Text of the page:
How many times have you heard the term “digital transformation” in the past year? Are you feeling transformed yet?
San Francisco ad man Tom Bedecarré doesn’t understand what’s taking so long. In response to a Wall Street Journal article about Publicis’ efforts to get the cool kids in a room, Bedecarré wrote this on LinkedIn:
It’s been more than 23 years since the introduction of digital advertising, and Madison Avenue still has not completely embraced Silicon Valley. Not a single agency holding company has a significant physical presence here.
The occasional Silicon Valley “management retreat” like the one Publicis made in 2015, or annual visits to Google and Facebook headquarters, will not bridge the divide.
When are traditional agencies going to understand the role of technology in creating advertising that works?
The inverse question is equally valid. When will techies grasp the power of persuasion to move people?
Thankfully, there are some interesting and revealing comments on Bedecarré’s post. Derek Walker brings the problem into clearer focus with this telling comment:
Clients cannot insist on cost cutting measures and then demand innovation. Well, they can but they won’t get it. Clients might want to look at their own commitment to digital to see how it impacts the actions of their agencies. Innovation requires a capital investment.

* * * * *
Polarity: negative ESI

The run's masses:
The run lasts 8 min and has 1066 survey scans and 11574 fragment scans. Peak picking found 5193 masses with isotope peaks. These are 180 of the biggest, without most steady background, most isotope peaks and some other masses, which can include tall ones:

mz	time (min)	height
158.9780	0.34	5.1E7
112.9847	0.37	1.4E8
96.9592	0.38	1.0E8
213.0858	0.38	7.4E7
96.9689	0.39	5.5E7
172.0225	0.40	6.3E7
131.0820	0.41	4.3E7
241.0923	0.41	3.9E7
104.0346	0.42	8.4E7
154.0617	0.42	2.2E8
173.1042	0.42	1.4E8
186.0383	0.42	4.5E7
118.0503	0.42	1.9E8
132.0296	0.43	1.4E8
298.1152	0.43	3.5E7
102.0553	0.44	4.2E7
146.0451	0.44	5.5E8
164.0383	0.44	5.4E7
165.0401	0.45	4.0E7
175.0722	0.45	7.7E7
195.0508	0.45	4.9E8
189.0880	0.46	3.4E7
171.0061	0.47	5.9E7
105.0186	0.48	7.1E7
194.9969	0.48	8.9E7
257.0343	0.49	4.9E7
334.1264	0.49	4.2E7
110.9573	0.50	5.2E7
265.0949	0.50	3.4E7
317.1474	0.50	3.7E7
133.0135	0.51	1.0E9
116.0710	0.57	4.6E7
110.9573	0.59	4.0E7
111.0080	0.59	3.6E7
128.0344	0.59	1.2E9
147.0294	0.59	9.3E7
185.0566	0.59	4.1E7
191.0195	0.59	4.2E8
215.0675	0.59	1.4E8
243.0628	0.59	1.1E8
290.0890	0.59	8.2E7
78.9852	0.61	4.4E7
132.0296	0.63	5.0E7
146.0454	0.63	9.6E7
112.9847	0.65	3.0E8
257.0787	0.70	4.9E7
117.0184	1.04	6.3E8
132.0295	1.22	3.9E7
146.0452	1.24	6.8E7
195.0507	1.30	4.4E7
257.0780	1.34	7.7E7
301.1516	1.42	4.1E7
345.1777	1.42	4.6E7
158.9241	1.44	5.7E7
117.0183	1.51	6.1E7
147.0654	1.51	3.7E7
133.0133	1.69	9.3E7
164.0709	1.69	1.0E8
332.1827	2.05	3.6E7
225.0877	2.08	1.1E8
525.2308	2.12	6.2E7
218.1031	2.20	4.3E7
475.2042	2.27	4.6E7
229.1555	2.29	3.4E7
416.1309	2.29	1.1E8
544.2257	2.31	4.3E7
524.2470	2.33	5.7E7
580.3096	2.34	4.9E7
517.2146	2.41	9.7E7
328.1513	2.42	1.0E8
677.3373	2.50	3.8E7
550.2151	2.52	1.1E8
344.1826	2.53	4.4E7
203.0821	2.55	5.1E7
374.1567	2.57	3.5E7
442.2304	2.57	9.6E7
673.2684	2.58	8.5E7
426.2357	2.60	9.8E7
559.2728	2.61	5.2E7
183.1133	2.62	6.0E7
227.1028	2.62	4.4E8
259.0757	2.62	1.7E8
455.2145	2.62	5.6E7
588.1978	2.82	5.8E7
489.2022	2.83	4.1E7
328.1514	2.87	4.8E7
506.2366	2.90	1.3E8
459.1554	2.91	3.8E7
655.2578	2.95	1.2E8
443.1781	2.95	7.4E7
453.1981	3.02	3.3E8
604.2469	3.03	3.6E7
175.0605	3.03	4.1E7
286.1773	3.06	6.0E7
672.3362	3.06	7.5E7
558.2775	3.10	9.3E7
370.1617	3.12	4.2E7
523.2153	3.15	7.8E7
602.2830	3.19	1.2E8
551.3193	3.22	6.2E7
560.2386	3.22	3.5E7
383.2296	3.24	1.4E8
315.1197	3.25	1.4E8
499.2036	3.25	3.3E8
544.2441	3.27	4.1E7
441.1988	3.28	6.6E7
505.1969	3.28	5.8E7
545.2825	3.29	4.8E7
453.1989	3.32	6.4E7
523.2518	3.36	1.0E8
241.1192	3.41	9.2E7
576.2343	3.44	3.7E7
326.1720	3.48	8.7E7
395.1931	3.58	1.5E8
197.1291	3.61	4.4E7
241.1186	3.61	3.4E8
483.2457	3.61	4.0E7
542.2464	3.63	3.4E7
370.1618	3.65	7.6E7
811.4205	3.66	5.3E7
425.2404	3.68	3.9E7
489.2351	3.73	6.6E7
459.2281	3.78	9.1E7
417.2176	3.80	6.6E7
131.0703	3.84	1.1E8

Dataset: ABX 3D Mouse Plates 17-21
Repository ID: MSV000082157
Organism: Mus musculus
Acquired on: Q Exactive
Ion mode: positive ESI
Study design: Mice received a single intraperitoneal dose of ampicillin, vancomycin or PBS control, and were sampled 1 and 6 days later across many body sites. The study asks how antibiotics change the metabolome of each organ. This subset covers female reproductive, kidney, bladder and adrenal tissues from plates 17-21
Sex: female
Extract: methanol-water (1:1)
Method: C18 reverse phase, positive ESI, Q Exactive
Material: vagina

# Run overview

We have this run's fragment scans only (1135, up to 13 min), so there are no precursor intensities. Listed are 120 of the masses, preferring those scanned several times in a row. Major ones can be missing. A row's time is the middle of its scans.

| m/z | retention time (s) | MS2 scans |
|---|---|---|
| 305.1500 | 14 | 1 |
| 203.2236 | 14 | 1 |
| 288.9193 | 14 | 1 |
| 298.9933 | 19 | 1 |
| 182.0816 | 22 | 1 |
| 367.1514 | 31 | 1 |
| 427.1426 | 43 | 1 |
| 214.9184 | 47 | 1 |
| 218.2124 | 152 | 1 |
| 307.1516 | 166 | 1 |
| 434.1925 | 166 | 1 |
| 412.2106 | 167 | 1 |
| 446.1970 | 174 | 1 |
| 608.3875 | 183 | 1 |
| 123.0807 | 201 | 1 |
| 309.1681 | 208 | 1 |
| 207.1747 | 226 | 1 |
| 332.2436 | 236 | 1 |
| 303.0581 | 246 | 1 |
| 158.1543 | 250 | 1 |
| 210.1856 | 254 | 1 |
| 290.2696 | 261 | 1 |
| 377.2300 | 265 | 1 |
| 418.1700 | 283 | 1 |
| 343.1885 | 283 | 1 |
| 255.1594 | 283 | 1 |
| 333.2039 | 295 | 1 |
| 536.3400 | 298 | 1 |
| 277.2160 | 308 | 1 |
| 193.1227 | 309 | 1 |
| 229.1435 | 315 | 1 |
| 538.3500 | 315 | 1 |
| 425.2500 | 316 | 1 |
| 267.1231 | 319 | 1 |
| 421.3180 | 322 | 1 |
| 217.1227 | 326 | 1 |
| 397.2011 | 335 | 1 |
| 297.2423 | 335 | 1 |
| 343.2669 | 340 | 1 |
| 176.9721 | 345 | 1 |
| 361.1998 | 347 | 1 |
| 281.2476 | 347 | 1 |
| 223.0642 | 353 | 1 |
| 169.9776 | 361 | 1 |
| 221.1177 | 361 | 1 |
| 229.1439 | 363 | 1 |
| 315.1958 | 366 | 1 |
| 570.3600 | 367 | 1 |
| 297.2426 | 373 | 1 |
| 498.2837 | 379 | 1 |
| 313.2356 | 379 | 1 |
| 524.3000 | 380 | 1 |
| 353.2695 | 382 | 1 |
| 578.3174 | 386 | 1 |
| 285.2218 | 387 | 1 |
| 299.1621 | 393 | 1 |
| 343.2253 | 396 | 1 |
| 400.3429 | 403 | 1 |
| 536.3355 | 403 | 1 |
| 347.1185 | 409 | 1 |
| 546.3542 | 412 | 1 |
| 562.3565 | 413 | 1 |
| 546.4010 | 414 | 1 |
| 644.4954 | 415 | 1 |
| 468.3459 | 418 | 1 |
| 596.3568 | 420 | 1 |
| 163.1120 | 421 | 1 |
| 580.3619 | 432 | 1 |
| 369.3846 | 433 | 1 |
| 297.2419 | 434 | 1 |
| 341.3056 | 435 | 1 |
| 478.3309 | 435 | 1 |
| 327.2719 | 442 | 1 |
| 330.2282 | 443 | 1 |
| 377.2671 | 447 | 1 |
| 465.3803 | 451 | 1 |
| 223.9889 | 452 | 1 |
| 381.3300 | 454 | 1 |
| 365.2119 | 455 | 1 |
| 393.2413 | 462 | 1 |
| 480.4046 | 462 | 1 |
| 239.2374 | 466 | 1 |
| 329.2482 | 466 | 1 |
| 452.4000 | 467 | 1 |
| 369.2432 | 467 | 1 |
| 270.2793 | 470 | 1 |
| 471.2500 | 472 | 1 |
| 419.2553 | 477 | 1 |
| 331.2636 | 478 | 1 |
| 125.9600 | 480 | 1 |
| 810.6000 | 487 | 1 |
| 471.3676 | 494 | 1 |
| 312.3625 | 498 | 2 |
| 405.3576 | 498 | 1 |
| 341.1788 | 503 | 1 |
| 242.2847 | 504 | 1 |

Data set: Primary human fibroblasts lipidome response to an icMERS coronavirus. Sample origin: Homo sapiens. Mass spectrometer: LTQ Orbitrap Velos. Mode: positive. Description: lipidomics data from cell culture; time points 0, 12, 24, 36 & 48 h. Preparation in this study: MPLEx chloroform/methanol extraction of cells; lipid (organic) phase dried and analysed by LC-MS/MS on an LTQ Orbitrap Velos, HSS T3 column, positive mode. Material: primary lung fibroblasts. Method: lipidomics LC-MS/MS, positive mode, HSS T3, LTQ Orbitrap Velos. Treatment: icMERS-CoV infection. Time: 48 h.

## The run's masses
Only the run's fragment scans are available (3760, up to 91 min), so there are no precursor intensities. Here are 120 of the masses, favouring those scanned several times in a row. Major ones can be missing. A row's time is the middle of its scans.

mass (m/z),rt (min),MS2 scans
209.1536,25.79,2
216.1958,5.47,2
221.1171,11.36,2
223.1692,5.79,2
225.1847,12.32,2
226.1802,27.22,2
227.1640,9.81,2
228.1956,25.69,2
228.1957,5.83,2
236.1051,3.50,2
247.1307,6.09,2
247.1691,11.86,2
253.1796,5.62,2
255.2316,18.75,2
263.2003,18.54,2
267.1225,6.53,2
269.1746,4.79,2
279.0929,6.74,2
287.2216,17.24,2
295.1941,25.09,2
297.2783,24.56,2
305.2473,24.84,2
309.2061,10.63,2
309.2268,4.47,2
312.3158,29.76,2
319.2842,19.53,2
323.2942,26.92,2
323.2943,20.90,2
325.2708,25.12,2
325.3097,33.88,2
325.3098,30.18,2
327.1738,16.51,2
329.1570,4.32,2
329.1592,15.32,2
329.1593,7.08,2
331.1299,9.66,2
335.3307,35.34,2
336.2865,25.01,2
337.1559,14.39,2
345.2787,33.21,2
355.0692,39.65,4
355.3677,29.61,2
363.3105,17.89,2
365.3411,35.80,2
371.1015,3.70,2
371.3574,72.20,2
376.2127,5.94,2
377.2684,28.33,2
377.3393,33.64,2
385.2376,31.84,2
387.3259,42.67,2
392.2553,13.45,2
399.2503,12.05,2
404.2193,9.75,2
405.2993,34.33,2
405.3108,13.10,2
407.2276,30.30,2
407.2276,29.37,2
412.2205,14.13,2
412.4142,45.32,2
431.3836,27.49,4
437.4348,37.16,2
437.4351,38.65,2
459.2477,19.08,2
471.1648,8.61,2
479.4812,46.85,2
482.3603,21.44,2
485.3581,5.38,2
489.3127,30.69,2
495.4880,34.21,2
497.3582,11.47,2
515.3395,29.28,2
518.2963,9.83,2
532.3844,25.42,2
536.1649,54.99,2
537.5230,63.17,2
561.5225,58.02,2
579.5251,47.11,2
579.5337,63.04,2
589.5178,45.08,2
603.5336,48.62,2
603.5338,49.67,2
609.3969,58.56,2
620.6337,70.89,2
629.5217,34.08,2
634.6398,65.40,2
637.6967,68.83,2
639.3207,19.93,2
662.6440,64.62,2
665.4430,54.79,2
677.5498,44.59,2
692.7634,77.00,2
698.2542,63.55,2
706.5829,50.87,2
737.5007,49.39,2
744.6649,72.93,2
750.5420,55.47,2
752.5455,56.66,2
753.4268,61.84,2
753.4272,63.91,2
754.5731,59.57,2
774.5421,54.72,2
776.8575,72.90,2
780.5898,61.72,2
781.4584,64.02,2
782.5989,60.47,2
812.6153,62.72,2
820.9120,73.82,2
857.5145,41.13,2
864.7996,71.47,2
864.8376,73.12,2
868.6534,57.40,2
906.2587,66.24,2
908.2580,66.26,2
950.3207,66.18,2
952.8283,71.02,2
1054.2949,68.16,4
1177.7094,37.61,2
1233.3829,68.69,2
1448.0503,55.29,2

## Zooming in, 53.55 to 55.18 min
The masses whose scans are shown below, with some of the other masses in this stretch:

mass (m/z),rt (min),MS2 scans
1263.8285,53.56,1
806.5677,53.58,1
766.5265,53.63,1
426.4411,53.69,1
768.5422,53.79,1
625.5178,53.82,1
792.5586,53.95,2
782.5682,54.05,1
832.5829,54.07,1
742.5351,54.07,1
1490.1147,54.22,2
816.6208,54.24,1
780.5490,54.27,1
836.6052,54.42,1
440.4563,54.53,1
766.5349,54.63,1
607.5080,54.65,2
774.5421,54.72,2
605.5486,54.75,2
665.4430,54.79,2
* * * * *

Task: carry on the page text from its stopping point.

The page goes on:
How many clients have invested in transforming their websites into digital platforms? Do they understand what that could represent to their business? Disney gets it. Most brands can’t even respond within 2 hours to situations reported to them through their social media pages, but they want to say agencies are out of touch? Brands websites are a joke, they are nothing but digital brochure. Embracing digital is going to make everyone uncomfortable, and brands are not good at being uncomfortable. Agencies don’t cut loose with digital because they know their clients.
Agencies don’t cut loose with digital because they know their clients have little appetite for risk. Playing it safe doesn’t win you the game, but you may get to stay on the field a bit longer.
Another problem with Bedecarré’s lament is location. Why do agencies need to be in the Bay Area to be digitally advanced? Will the people at Google and Apple suddenly see the ad men and women in their presence as equals? Are the tech savvy ready to work arm-in-arm with idea-generating people who don’t code?
In realted news, Publicis has hired Nick Law—a tradigitalist—from R/GA to be its new chief creative officer of the holding company and president of Publicis Communications.